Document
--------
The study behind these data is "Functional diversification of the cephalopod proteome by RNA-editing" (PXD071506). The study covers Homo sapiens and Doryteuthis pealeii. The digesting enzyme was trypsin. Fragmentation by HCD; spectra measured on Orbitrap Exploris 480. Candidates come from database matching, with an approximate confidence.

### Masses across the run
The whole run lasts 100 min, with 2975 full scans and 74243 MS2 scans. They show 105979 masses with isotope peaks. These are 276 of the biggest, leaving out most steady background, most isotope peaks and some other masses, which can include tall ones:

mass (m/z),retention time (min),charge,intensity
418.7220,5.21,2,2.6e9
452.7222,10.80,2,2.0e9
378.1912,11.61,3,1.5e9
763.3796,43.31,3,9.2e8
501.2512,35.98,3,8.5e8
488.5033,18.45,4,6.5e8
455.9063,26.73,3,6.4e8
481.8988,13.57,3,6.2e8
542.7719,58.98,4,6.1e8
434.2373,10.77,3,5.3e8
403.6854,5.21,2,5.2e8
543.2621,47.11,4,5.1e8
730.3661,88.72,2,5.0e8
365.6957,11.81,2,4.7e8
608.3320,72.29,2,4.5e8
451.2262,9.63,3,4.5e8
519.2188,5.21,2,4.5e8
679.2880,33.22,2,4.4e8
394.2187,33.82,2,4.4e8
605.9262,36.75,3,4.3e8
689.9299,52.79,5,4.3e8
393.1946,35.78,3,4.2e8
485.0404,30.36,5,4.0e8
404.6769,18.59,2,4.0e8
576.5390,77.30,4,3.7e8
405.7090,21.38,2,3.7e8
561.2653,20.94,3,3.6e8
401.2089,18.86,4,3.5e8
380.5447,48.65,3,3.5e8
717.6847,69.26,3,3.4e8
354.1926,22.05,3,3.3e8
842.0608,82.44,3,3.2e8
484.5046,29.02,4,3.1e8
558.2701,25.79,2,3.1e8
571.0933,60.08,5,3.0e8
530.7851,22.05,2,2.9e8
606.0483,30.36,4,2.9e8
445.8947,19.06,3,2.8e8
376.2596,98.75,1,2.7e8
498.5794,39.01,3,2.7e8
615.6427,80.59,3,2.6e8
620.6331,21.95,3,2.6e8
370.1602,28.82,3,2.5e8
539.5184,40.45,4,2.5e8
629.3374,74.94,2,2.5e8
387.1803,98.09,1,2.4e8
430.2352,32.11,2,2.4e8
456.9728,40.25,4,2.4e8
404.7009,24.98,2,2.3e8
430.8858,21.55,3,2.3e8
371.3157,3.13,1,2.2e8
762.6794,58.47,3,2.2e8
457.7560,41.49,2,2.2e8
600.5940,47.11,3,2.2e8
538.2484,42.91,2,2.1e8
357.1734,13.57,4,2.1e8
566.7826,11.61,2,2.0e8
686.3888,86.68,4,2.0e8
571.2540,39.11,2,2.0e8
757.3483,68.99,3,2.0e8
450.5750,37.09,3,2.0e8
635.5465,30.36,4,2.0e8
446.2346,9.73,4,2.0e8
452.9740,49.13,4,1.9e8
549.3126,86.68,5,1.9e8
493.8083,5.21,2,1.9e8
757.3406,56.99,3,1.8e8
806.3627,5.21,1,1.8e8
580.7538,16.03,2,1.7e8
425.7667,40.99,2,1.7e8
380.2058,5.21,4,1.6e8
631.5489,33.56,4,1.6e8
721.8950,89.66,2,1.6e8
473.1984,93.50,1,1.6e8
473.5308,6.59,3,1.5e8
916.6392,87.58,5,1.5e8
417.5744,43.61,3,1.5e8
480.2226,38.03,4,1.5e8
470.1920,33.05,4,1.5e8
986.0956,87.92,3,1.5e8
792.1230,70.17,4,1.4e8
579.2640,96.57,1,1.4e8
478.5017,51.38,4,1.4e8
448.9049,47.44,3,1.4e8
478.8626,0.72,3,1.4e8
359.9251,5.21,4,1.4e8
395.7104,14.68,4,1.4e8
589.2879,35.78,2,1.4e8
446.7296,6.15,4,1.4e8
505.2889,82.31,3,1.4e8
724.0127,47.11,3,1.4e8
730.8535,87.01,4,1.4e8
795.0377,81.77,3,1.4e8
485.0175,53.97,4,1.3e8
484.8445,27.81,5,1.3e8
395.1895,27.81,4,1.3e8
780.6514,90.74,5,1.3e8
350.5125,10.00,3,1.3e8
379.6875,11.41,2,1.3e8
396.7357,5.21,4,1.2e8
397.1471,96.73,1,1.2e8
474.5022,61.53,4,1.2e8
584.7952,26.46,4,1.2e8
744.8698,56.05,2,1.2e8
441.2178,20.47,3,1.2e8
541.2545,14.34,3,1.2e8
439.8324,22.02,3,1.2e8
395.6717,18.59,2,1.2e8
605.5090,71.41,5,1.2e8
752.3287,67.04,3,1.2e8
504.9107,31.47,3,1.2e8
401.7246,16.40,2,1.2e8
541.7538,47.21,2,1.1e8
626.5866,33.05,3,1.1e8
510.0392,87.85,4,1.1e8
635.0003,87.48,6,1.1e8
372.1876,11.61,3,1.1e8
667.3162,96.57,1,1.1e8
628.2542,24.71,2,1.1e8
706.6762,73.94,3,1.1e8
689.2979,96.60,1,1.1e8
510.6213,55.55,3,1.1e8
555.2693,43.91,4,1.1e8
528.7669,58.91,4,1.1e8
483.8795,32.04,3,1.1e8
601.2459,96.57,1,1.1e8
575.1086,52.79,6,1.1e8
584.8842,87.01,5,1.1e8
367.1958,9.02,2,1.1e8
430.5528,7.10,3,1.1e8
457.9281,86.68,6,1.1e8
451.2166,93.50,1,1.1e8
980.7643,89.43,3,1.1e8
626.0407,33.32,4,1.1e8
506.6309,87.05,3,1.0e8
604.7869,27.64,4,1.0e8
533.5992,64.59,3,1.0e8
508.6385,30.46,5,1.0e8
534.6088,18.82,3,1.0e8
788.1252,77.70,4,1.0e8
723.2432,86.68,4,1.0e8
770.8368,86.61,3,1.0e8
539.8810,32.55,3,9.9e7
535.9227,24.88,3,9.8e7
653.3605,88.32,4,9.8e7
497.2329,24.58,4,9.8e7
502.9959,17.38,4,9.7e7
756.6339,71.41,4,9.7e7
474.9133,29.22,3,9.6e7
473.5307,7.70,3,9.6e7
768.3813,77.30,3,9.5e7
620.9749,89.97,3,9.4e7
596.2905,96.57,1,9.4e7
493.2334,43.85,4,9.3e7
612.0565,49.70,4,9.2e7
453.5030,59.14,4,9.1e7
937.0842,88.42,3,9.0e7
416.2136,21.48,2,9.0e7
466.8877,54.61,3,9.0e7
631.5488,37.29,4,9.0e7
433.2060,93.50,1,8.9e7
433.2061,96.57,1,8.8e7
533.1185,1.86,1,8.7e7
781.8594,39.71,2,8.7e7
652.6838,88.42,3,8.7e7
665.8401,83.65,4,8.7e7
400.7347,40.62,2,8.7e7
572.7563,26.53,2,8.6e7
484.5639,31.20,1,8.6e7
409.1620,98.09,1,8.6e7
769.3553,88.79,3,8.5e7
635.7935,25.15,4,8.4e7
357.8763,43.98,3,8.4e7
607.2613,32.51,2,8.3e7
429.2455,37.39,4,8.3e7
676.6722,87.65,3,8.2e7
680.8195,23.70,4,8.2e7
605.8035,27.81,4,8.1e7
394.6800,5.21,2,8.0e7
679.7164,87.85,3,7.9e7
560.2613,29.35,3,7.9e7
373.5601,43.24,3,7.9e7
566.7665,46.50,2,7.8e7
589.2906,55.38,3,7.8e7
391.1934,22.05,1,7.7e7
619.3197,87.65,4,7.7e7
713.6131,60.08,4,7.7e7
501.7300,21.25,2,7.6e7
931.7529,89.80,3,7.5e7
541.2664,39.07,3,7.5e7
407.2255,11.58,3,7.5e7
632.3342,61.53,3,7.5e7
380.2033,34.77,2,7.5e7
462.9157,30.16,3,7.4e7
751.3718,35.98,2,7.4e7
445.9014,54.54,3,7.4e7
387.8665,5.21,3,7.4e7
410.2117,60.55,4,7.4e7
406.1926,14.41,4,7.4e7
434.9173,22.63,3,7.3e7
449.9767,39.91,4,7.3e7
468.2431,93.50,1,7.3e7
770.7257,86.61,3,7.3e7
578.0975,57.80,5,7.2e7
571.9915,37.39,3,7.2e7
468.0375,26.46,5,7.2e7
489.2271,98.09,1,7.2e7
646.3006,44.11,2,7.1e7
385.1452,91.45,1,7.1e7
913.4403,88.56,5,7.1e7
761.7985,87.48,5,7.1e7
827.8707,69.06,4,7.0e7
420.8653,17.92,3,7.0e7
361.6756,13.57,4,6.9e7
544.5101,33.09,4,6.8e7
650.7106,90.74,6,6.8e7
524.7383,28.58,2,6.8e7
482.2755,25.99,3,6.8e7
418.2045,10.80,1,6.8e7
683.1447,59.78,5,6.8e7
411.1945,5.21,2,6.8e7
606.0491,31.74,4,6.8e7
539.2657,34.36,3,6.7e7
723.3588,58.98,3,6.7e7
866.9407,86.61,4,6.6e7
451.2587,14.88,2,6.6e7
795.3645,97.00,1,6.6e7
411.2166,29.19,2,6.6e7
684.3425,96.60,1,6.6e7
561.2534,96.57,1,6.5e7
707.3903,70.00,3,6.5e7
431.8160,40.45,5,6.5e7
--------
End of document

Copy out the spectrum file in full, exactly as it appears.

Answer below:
The study behind these data is "Functional diversification of the cephalopod proteome by RNA-editing" (PXD071506). The study covers Homo sapiens and Doryteuthis pealeii. The digesting enzyme was trypsin. Fragmentation by HCD; spectra measured on Orbitrap Exploris 480. Candidates come from database matching, with an approximate confidence.

### Masses across the run
The whole run lasts 100 min, with 2975 full scans and 74243 MS2 scans. They show 105979 masses with isotope peaks. These are 276 of the biggest, leaving out most steady background, most isotope peaks and some other masses, which can include tall ones:

mass (m/z),retention time (min),charge,intensity
418.7220,5.21,2,2.6e9
452.7222,10.80,2,2.0e9
378.1912,11.61,3,1.5e9
763.3796,43.31,3,9.2e8
501.2512,35.98,3,8.5e8
488.5033,18.45,4,6.5e8
455.9063,26.73,3,6.4e8
481.8988,13.57,3,6.2e8
542.7719,58.98,4,6.1e8
434.2373,10.77,3,5.3e8
403.6854,5.21,2,5.2e8
543.2621,47.11,4,5.1e8
730.3661,88.72,2,5.0e8
365.6957,11.81,2,4.7e8
608.3320,72.29,2,4.5e8
451.2262,9.63,3,4.5e8
519.2188,5.21,2,4.5e8
679.2880,33.22,2,4.4e8
394.2187,33.82,2,4.4e8
605.9262,36.75,3,4.3e8
689.9299,52.79,5,4.3e8
393.1946,35.78,3,4.2e8
485.0404,30.36,5,4.0e8
404.6769,18.59,2,4.0e8
576.5390,77.30,4,3.7e8
405.7090,21.38,2,3.7e8
561.2653,20.94,3,3.6e8
401.2089,18.86,4,3.5e8
380.5447,48.65,3,3.5e8
717.6847,69.26,3,3.4e8
354.1926,22.05,3,3.3e8
842.0608,82.44,3,3.2e8
484.5046,29.02,4,3.1e8
558.2701,25.79,2,3.1e8
571.0933,60.08,5,3.0e8
530.7851,22.05,2,2.9e8
606.0483,30.36,4,2.9e8
445.8947,19.06,3,2.8e8
376.2596,98.75,1,2.7e8
498.5794,39.01,3,2.7e8
615.6427,80.59,3,2.6e8
620.6331,21.95,3,2.6e8
370.1602,28.82,3,2.5e8
539.5184,40.45,4,2.5e8
629.3374,74.94,2,2.5e8
387.1803,98.09,1,2.4e8
430.2352,32.11,2,2.4e8
456.9728,40.25,4,2.4e8
404.7009,24.98,2,2.3e8
430.8858,21.55,3,2.3e8
371.3157,3.13,1,2.2e8
762.6794,58.47,3,2.2e8
457.7560,41.49,2,2.2e8
600.5940,47.11,3,2.2e8
538.2484,42.91,2,2.1e8
357.1734,13.57,4,2.1e8
566.7826,11.61,2,2.0e8
686.3888,86.68,4,2.0e8
571.2540,39.11,2,2.0e8
757.3483,68.99,3,2.0e8
450.5750,37.09,3,2.0e8
635.5465,30.36,4,2.0e8
446.2346,9.73,4,2.0e8
452.9740,49.13,4,1.9e8
549.3126,86.68,5,1.9e8
493.8083,5.21,2,1.9e8
757.3406,56.99,3,1.8e8
806.3627,5.21,1,1.8e8
580.7538,16.03,2,1.7e8
425.7667,40.99,2,1.7e8
380.2058,5.21,4,1.6e8
631.5489,33.56,4,1.6e8
721.8950,89.66,2,1.6e8
473.1984,93.50,1,1.6e8
473.5308,6.59,3,1.5e8
916.6392,87.58,5,1.5e8
417.5744,43.61,3,1.5e8
480.2226,38.03,4,1.5e8
470.1920,33.05,4,1.5e8
986.0956,87.92,3,1.5e8
792.1230,70.17,4,1.4e8
579.2640,96.57,1,1.4e8
478.5017,51.38,4,1.4e8
448.9049,47.44,3,1.4e8
478.8626,0.72,3,1.4e8
359.9251,5.21,4,1.4e8
395.7104,14.68,4,1.4e8
589.2879,35.78,2,1.4e8
446.7296,6.15,4,1.4e8
505.2889,82.31,3,1.4e8
724.0127,47.11,3,1.4e8
730.8535,87.01,4,1.4e8
795.0377,81.77,3,1.4e8
485.0175,53.97,4,1.3e8
484.8445,27.81,5,1.3e8
395.1895,27.81,4,1.3e8
780.6514,90.74,5,1.3e8
350.5125,10.00,3,1.3e8
379.6875,11.41,2,1.3e8
396.7357,5.21,4,1.2e8
397.1471,96.73,1,1.2e8
474.5022,61.53,4,1.2e8
584.7952,26.46,4,1.2e8
744.8698,56.05,2,1.2e8
441.2178,20.47,3,1.2e8
541.2545,14.34,3,1.2e8
439.8324,22.02,3,1.2e8
395.6717,18.59,2,1.2e8
605.5090,71.41,5,1.2e8
752.3287,67.04,3,1.2e8
504.9107,31.47,3,1.2e8
401.7246,16.40,2,1.2e8
541.7538,47.21,2,1.1e8
626.5866,33.05,3,1.1e8
510.0392,87.85,4,1.1e8
635.0003,87.48,6,1.1e8
372.1876,11.61,3,1.1e8
667.3162,96.57,1,1.1e8
628.2542,24.71,2,1.1e8
706.6762,73.94,3,1.1e8
689.2979,96.60,1,1.1e8
510.6213,55.55,3,1.1e8
555.2693,43.91,4,1.1e8
528.7669,58.91,4,1.1e8
483.8795,32.04,3,1.1e8
601.2459,96.57,1,1.1e8
575.1086,52.79,6,1.1e8
584.8842,87.01,5,1.1e8
367.1958,9.02,2,1.1e8
430.5528,7.10,3,1.1e8
457.9281,86.68,6,1.1e8
451.2166,93.50,1,1.1e8
980.7643,89.43,3,1.1e8
626.0407,33.32,4,1.1e8
506.6309,87.05,3,1.0e8
604.7869,27.64,4,1.0e8
533.5992,64.59,3,1.0e8
508.6385,30.46,5,1.0e8
534.6088,18.82,3,1.0e8
788.1252,77.70,4,1.0e8
723.2432,86.68,4,1.0e8
770.8368,86.61,3,1.0e8
539.8810,32.55,3,9.9e7
535.9227,24.88,3,9.8e7
653.3605,88.32,4,9.8e7
497.2329,24.58,4,9.8e7
502.9959,17.38,4,9.7e7
756.6339,71.41,4,9.7e7
474.9133,29.22,3,9.6e7
473.5307,7.70,3,9.6e7
768.3813,77.30,3,9.5e7
620.9749,89.97,3,9.4e7
596.2905,96.57,1,9.4e7
493.2334,43.85,4,9.3e7
612.0565,49.70,4,9.2e7
453.5030,59.14,4,9.1e7
937.0842,88.42,3,9.0e7
416.2136,21.48,2,9.0e7
466.8877,54.61,3,9.0e7
631.5488,37.29,4,9.0e7
433.2060,93.50,1,8.9e7
433.2061,96.57,1,8.8e7
533.1185,1.86,1,8.7e7
781.8594,39.71,2,8.7e7
652.6838,88.42,3,8.7e7
665.8401,83.65,4,8.7e7
400.7347,40.62,2,8.7e7
572.7563,26.53,2,8.6e7
484.5639,31.20,1,8.6e7
409.1620,98.09,1,8.6e7
769.3553,88.79,3,8.5e7
635.7935,25.15,4,8.4e7
357.8763,43.98,3,8.4e7
607.2613,32.51,2,8.3e7
429.2455,37.39,4,8.3e7
676.6722,87.65,3,8.2e7
680.8195,23.70,4,8.2e7
605.8035,27.81,4,8.1e7
394.6800,5.21,2,8.0e7
679.7164,87.85,3,7.9e7
560.2613,29.35,3,7.9e7
373.5601,43.24,3,7.9e7
566.7665,46.50,2,7.8e7
589.2906,55.38,3,7.8e7
391.1934,22.05,1,7.7e7
619.3197,87.65,4,7.7e7
713.6131,60.08,4,7.7e7
501.7300,21.25,2,7.6e7
931.7529,89.80,3,7.5e7
541.2664,39.07,3,7.5e7
407.2255,11.58,3,7.5e7
632.3342,61.53,3,7.5e7
380.2033,34.77,2,7.5e7
462.9157,30.16,3,7.4e7
751.3718,35.98,2,7.4e7
445.9014,54.54,3,7.4e7
387.8665,5.21,3,7.4e7
410.2117,60.55,4,7.4e7
406.1926,14.41,4,7.4e7
434.9173,22.63,3,7.3e7
449.9767,39.91,4,7.3e7
468.2431,93.50,1,7.3e7
770.7257,86.61,3,7.3e7
578.0975,57.80,5,7.2e7
571.9915,37.39,3,7.2e7
468.0375,26.46,5,7.2e7
489.2271,98.09,1,7.2e7
646.3006,44.11,2,7.1e7
385.1452,91.45,1,7.1e7
913.4403,88.56,5,7.1e7
761.7985,87.48,5,7.1e7
827.8707,69.06,4,7.0e7
420.8653,17.92,3,7.0e7
361.6756,13.57,4,6.9e7
544.5101,33.09,4,6.8e7
650.7106,90.74,6,6.8e7
524.7383,28.58,2,6.8e7
482.2755,25.99,3,6.8e7
418.2045,10.80,1,6.8e7
683.1447,59.78,5,6.8e7
411.1945,5.21,2,6.8e7
606.0491,31.74,4,6.8e7
539.2657,34.36,3,6.7e7
723.3588,58.98,3,6.7e7
866.9407,86.61,4,6.6e7
451.2587,14.88,2,6.6e7
795.3645,97.00,1,6.6e7
411.2166,29.19,2,6.6e7
684.3425,96.60,1,6.6e7
561.2534,96.57,1,6.5e7
707.3903,70.00,3,6.5e7
431.8160,40.45,5,6.5e7